Public education has particularly suffered a loss of credibility. At one time many public schools were excellent, and a source of pride for their suburban communities. The children of middle class families attended them and received good educations, allowing them to go on to good universities.  Today, the graduates of those schools opt to send their children to (much) more expensive private schools. The result is a lower quality of education for the less wealthy and an increasingly fragmented, less egalitarian society which inevitably is less sympathetic to the concept of meritocracy and aspirations of those who are not “one of us”.
Thoughtful commentators are more and more concerned with the inequities of North American society, the reduced opportunities for those at the lower end of the scale to achieve significant material progress and the chasm between the wealthy and everyone else. [Editor’s note: see Margaret Wente’s timely The long climb from inequality and her citation of Robert Putnam “Racial disparities are narrowing, but class disparities are widening dramatically. The prosperous and the poor, regardless of race, are increasingly segregated from each other. They live in different places and have increasingly divergent family structures and values. “Over the last two decades or so, white kids coming from less educated, less well-off backgrounds are more and more going through life with only one parent at home,” he says. These kids are disaffected and disconnected from a very early age. “There’s a growing class gap among American youth among all the predictors of success in life.” This gap is way worse than it was in the 1960s, when large minorities of people were still excluded from mainstream life.”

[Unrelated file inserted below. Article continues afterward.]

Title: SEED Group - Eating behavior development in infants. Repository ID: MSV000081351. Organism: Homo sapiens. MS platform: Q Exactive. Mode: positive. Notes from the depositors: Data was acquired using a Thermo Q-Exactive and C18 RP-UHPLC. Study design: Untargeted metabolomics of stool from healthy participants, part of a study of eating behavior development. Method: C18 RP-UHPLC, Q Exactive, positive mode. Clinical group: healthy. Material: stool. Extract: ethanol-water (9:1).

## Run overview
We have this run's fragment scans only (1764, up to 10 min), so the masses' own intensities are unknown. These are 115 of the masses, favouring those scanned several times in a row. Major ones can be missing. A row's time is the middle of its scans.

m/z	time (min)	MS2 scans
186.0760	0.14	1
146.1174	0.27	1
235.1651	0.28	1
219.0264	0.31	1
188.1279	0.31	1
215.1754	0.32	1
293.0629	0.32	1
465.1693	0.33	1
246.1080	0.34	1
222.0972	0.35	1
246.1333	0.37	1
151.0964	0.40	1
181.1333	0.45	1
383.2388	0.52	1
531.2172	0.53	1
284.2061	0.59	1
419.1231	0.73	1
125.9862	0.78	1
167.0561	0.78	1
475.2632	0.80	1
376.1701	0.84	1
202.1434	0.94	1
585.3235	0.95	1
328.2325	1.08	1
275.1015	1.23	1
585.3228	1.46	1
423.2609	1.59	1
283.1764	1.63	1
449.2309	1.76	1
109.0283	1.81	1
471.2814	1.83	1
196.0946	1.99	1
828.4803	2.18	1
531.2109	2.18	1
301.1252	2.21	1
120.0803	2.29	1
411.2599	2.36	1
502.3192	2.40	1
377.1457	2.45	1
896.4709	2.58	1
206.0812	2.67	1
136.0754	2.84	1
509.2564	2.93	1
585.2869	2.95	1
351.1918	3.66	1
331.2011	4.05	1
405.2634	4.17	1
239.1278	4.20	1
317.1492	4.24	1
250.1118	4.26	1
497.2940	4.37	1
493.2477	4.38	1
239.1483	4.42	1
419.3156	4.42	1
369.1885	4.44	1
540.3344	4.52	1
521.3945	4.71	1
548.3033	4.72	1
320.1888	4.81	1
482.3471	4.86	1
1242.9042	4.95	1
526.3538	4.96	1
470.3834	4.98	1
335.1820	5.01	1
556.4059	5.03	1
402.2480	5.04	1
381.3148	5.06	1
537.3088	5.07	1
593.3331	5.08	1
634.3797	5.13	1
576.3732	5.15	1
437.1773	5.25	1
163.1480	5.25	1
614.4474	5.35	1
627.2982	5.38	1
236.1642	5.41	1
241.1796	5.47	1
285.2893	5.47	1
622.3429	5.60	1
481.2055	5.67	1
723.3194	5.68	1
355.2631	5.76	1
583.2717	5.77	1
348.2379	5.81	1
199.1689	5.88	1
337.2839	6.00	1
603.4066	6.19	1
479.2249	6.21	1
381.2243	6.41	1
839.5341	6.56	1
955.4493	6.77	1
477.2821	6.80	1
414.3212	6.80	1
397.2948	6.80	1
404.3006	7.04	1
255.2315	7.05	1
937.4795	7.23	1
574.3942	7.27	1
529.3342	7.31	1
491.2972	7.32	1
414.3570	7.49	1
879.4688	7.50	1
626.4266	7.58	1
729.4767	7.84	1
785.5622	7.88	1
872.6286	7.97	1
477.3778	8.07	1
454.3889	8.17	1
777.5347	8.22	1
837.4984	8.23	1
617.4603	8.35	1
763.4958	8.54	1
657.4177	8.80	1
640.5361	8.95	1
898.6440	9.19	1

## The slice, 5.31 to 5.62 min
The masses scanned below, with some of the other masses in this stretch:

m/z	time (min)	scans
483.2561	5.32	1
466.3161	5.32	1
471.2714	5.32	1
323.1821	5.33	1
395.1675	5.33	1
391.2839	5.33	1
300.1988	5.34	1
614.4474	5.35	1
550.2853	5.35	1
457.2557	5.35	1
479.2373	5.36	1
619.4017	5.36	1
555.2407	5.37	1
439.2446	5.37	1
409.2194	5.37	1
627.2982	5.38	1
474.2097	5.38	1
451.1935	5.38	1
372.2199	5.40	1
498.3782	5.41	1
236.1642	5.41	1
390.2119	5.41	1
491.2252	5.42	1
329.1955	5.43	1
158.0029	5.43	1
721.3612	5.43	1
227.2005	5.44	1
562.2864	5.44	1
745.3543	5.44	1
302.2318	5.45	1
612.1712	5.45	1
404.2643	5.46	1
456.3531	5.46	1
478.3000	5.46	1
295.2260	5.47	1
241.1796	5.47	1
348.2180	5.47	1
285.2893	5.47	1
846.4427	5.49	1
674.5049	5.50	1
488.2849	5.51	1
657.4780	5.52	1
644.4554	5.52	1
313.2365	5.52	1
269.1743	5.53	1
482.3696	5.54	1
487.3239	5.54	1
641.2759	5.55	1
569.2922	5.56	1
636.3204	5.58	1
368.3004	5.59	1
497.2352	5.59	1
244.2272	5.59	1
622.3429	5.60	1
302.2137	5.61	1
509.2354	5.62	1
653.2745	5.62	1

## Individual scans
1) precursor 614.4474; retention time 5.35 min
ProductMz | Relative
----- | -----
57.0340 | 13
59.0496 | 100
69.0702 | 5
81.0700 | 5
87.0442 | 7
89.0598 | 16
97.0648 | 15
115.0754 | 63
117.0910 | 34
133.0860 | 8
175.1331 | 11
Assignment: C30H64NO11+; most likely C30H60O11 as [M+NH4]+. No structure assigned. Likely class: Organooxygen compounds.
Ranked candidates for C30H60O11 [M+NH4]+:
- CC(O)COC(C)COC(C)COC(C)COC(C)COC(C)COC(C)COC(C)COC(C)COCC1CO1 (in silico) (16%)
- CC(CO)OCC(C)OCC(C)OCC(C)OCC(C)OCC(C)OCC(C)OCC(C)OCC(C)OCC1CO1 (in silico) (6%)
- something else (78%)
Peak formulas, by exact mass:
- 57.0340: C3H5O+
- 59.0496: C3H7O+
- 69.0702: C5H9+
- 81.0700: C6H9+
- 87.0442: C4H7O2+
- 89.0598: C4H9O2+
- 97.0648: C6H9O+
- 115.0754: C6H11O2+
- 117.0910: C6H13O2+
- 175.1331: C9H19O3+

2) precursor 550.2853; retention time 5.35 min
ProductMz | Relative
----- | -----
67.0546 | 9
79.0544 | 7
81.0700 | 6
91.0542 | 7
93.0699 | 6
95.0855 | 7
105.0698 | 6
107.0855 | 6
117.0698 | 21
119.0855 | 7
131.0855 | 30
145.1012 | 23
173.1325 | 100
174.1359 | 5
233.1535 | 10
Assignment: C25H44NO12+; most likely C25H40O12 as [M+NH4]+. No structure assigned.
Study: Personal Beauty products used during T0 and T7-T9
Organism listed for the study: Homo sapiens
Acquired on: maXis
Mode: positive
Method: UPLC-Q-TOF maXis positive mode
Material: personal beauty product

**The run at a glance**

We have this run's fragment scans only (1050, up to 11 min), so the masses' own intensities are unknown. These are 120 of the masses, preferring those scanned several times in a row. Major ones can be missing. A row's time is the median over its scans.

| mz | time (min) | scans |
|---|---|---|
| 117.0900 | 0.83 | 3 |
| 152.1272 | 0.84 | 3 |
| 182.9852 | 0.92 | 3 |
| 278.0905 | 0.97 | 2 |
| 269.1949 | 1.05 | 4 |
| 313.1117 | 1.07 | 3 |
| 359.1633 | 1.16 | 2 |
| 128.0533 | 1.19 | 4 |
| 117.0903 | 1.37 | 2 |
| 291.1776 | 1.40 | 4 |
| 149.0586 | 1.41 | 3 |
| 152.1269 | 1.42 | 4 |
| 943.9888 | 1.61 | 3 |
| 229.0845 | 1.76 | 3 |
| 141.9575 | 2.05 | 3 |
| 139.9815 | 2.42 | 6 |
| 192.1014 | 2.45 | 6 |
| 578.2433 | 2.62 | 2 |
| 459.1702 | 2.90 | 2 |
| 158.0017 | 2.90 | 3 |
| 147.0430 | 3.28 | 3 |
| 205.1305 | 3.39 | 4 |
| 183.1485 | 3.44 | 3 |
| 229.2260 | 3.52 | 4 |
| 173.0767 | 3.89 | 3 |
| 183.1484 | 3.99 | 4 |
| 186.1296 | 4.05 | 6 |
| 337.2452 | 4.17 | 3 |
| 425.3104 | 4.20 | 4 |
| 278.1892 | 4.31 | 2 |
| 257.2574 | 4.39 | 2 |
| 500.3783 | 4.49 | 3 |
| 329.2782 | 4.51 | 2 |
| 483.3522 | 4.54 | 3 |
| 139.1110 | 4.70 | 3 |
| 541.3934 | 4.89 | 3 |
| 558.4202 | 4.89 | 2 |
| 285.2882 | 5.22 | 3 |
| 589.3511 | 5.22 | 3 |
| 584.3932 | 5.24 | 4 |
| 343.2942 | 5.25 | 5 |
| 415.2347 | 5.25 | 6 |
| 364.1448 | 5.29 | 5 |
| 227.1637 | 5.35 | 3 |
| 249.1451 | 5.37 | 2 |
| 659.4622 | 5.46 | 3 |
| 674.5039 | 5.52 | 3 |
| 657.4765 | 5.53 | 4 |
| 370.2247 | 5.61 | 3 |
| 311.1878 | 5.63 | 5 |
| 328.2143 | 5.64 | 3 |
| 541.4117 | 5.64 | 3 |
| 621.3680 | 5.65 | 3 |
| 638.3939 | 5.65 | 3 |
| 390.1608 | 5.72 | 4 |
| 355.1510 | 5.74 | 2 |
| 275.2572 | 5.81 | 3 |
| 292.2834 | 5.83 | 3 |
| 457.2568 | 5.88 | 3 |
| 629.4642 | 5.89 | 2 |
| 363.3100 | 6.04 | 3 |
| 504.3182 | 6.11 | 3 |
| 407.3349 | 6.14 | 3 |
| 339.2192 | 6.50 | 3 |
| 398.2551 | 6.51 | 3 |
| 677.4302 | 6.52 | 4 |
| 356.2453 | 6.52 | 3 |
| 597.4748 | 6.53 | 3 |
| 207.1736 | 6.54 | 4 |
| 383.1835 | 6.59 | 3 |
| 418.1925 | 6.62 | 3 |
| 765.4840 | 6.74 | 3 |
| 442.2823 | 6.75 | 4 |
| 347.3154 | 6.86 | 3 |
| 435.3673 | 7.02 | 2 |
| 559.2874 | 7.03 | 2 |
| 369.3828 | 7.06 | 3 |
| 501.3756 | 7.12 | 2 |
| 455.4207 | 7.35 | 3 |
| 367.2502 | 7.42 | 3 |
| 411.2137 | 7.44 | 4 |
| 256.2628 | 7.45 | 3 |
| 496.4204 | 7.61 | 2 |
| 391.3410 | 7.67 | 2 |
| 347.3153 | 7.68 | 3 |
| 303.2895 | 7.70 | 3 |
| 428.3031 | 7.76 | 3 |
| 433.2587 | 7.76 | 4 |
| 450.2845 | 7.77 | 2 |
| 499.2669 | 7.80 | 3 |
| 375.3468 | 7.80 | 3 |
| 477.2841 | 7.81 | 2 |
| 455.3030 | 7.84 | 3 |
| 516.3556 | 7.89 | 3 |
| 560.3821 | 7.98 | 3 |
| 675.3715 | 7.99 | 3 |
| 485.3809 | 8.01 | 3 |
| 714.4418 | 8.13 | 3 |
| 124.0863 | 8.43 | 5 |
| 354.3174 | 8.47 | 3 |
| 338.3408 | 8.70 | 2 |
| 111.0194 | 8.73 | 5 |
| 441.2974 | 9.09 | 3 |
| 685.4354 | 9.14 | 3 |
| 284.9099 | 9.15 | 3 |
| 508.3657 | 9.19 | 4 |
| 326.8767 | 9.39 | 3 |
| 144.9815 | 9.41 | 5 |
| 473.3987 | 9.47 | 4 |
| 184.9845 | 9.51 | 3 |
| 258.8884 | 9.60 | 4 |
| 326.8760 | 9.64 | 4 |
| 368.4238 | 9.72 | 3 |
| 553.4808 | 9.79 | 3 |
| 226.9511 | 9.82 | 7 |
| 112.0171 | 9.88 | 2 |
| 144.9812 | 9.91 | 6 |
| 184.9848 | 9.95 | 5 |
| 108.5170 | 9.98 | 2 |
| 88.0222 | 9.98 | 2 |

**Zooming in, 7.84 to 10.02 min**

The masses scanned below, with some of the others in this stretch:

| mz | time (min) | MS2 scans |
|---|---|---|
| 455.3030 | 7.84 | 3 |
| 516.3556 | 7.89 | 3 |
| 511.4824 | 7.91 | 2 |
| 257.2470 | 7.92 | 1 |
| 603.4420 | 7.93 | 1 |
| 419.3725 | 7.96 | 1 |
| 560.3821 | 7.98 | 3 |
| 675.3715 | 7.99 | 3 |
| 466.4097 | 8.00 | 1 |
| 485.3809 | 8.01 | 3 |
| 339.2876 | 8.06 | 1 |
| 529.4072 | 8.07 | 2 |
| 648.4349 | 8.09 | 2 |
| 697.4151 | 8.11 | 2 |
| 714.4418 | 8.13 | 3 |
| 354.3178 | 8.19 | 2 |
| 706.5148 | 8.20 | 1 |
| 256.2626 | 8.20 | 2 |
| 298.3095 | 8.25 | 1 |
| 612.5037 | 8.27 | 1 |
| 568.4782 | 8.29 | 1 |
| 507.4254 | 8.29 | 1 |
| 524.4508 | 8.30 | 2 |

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The Prologue

The outcomes of the recent elections in Egypt and Libya may have some surprises in store. In Egypt, the new president Mohamed Morsi (we have decided to follow Al Jazeera’s lead on the spelling of his name) is proving to be far feistier than originally predicted. He’s now battling the Supreme Court along with the army. Reuters provides a fairly detailed analysis of the twists and turns of events in Egypt parliament set to meet, defying army . Meanwhile, Libya’s elections appear to have gone far more smoothly than expected. Al Jazeera reports that as Libyan preliminary results trickle in the country appears set to buck Islamist trend. Before we get too excited, final results won’t be available until the end of the week. The Christian Science Monitor’s editorial board pronounces that In Libya elections, lessons for Arab Spring – The Libya elections were a step forward for a bedraggled Arab Spring. They revive the region’s cry for democracy and may set a model in how to accommodate Islam with individual rights. Now that is unexpected.